Mobility, cloud computing and security are high on the Pentagon's technology roadmap for the coming months and years. (Marines Corps)
Mobility, cloud computing and security are high on the Pentagon’s technology roadmap for the coming months and years.
The challenge, however, is rolling out these services globally, securely and in a cost-effective manner, said Greg Youst, chief mobility engineer at the Defense Information Systems Agency.
“I’ve got to make it economical,” Youst said during an industry event on making mobility a reality in government. “DISA is a business. We provide the carrier network for DoD. We have to run our networks in a cost-effective manner.”
Youst highlighted some of DoD’s technology priorities:
Mobile device management
DISA expects to reach initial operating capability for its mobile device management solution by the end of December. The $16 million MDM and mobile applications store contract was awarded to DMI in June and will enable DISA to offer mobile device management services across DoD.
Initially, the MDM will monitor smartphones and tablet computers operating on the unclassified network and eventually the classified network.
This is critical for DoD. Youst has been working with industry to build mobile devices to meet government encryption standards, but doing so is challenging considering the department is a small part of the mobile device market share.
It can take up to a year to get hardware or software certified under FIPS 140-2 standards, Youst said. DoD is working with the National Institute of Standards and Technology to shorten that process. The department is teaming with companies like Samsung and Microsoft to get their products certified before being released publicly.
DoD’s biggest challenges in the cloud are regulatory, statutory and policy issues, Youst said. Youst said he needs to figure out how to do cloud with public-key infrastructure (PKI), a technique for encrypting and decrypting data.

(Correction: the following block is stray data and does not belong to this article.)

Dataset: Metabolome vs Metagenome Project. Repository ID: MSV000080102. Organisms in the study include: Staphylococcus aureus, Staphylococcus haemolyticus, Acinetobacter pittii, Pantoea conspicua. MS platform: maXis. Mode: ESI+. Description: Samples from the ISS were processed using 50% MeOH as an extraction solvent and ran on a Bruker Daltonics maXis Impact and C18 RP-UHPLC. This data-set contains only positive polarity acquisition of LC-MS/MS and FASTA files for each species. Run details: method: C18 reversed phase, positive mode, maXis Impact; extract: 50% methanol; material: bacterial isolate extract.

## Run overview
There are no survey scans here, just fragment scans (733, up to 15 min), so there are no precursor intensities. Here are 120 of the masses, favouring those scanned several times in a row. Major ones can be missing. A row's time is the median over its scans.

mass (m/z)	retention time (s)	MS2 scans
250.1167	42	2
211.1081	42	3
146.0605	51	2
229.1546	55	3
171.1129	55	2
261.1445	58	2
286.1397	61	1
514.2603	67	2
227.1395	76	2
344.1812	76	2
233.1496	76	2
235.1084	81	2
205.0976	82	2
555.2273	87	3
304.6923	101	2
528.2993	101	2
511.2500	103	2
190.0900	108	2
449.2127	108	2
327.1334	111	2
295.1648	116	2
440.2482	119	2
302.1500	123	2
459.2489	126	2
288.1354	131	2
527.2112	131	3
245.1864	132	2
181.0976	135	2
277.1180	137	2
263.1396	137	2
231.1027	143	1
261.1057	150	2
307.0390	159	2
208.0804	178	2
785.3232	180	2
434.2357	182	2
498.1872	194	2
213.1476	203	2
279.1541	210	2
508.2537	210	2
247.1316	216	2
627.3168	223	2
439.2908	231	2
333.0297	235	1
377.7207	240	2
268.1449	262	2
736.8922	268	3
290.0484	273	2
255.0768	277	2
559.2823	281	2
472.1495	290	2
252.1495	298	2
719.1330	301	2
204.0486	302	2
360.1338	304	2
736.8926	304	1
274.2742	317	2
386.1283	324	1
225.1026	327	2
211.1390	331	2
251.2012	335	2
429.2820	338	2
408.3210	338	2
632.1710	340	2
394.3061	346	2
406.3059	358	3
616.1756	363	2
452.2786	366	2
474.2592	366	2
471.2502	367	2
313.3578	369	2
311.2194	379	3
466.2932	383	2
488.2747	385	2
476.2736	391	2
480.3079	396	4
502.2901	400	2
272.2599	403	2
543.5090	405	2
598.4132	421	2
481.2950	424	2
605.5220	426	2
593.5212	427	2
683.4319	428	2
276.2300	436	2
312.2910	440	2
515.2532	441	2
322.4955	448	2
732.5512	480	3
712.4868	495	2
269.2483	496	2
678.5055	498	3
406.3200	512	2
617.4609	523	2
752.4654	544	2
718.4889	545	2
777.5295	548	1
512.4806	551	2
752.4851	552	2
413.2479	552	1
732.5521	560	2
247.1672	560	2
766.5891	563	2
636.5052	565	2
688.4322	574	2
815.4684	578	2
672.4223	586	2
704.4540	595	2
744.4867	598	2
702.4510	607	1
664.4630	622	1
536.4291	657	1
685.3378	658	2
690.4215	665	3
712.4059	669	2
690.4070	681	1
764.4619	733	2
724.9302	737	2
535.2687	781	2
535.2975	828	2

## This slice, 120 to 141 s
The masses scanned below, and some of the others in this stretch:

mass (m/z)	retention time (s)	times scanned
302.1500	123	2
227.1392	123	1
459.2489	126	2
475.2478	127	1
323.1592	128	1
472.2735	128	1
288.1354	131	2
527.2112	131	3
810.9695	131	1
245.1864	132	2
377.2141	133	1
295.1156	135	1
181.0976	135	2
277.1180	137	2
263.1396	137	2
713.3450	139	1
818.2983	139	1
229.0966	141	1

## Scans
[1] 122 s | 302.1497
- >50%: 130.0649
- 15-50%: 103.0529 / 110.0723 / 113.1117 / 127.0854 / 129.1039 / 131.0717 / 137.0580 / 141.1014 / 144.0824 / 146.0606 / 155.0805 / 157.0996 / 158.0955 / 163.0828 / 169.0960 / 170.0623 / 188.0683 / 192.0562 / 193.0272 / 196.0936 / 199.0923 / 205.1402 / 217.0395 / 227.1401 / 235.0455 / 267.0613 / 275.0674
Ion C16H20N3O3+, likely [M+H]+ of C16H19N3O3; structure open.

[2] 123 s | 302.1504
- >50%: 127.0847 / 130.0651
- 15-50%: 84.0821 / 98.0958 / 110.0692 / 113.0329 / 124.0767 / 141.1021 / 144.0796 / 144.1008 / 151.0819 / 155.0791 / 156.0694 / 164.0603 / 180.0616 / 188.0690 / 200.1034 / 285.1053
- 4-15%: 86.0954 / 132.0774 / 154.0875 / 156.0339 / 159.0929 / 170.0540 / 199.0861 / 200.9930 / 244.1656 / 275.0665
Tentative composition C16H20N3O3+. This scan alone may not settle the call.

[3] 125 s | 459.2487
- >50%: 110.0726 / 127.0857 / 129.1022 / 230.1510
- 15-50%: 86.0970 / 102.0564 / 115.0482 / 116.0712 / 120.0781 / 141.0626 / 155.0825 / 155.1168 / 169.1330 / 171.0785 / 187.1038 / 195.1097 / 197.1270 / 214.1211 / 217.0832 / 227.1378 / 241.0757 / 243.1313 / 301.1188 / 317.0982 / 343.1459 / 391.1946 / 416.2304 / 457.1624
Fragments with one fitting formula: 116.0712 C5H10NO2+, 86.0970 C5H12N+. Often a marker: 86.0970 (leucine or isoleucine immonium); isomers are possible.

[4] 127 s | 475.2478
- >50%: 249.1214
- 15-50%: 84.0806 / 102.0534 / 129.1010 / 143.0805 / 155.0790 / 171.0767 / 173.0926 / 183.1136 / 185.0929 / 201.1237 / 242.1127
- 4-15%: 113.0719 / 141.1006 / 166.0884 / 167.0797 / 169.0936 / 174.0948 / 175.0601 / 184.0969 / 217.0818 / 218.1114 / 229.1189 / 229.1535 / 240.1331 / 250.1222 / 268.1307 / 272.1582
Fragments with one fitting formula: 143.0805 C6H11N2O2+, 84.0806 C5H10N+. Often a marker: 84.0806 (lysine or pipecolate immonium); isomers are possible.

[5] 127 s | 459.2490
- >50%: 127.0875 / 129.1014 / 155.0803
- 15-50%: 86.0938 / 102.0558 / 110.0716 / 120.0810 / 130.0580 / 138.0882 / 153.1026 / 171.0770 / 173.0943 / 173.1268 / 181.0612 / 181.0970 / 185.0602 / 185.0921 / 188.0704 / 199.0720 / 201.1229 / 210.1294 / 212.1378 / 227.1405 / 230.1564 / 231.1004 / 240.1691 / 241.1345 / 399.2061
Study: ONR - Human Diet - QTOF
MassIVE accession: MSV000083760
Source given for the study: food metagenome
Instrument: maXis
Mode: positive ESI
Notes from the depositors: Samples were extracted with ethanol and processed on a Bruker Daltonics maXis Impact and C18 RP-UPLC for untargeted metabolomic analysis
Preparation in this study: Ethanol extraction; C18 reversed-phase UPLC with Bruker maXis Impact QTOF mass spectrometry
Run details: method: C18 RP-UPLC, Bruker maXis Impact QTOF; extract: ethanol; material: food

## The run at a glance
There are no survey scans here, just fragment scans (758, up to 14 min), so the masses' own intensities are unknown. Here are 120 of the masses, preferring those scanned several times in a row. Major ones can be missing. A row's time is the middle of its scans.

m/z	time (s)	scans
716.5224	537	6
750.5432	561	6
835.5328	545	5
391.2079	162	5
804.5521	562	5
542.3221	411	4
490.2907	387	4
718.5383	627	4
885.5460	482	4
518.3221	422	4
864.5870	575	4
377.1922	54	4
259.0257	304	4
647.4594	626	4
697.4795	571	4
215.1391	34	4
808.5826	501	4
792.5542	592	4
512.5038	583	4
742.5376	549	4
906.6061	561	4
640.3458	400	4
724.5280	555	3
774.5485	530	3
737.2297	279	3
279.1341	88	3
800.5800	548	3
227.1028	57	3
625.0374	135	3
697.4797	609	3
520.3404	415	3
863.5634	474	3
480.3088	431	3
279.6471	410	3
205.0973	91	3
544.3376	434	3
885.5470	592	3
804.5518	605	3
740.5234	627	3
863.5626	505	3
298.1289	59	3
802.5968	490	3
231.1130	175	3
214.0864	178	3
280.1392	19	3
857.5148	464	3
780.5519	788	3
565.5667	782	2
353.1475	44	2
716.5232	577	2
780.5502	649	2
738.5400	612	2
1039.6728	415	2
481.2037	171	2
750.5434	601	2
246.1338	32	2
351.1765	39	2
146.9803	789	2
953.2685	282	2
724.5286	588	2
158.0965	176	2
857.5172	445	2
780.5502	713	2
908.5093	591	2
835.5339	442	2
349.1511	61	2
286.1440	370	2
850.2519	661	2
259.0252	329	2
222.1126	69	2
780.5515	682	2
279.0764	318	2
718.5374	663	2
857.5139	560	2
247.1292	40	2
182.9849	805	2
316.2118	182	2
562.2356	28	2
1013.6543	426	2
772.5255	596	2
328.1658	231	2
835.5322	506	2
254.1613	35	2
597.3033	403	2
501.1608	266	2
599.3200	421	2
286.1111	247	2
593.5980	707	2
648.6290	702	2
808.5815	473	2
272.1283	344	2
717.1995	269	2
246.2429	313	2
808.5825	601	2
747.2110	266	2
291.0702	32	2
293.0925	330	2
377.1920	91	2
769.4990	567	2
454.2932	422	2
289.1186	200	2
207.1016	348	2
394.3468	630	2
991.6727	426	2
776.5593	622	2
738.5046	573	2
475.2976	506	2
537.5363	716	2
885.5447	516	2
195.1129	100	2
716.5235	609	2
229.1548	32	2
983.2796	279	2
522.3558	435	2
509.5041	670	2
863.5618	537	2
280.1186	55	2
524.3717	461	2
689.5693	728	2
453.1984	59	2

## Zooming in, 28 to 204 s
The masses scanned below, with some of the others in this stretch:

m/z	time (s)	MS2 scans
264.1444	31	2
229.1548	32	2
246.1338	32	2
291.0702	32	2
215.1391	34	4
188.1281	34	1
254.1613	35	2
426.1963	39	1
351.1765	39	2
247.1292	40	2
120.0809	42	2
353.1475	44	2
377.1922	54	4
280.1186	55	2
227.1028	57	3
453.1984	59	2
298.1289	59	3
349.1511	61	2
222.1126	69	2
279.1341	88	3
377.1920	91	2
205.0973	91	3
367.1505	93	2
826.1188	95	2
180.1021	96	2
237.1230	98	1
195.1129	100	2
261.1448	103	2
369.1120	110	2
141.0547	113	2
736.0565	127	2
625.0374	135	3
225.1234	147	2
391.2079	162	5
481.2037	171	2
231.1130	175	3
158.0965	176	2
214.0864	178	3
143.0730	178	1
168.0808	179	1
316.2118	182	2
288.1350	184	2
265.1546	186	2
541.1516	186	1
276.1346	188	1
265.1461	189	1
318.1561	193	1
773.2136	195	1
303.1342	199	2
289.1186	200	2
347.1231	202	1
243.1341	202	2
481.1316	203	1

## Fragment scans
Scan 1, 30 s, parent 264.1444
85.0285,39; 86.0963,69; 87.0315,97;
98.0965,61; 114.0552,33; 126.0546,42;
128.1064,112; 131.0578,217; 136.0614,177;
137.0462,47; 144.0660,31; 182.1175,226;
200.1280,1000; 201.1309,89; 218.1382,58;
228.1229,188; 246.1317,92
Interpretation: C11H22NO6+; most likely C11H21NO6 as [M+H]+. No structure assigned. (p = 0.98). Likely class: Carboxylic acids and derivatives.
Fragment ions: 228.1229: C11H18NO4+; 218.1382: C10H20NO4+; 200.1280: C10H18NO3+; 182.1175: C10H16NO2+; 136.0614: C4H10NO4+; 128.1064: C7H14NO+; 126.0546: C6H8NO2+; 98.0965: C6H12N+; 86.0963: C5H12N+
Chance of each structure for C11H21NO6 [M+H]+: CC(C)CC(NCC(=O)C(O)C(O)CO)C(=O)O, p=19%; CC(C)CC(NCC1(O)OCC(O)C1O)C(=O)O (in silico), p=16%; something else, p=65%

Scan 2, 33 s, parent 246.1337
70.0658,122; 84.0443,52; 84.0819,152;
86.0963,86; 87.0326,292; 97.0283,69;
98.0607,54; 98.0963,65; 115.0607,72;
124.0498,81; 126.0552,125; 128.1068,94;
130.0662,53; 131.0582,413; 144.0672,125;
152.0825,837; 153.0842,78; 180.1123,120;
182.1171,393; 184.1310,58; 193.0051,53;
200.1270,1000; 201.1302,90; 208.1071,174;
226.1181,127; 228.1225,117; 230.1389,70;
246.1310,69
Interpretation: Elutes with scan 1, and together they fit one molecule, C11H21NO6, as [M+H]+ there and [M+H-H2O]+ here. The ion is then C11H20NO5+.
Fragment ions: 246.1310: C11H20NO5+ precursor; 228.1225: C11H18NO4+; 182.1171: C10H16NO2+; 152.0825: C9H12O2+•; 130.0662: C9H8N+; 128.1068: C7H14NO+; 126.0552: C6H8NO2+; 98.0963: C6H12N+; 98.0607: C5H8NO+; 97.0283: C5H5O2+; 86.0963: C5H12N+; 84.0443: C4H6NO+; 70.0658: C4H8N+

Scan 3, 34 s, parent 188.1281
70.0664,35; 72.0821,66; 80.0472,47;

He also wants the ability to apply policy for mobile devices, based on location. This could apply to devices using Wi-Fi and cellular capabilities. For example, if someone at the Pentagon is using a phone with Wi-Fi, the camera capability could be disabled. If someone entered a Sensitive Compartmented Information Facility (SCIF), the entire phone would be disabled, but capabilities would remain on while in the Pentagon cafeteria.
Youst said the goal is to provide that type of device management capability in the cloud.
A mobile application store is part of DISA’s three-year contract deal with DMI. Youst said DoD components are submitting apps for the enterprise app store. They want Twitter, Pandora and Adobe Reader, to name a few.
DISA is also looking at business apps that can be accessed via mobile devices and how to ensure they are displayed in a user-friendly format. The agency is also using various tools for vetting the security of applications.
DISA is not funded to be the clearinghouse for all apps, Youst said. The goal is for the services to test the apps, submit their work to DISA for review and eventually make the apps available in the enterprise app store. ■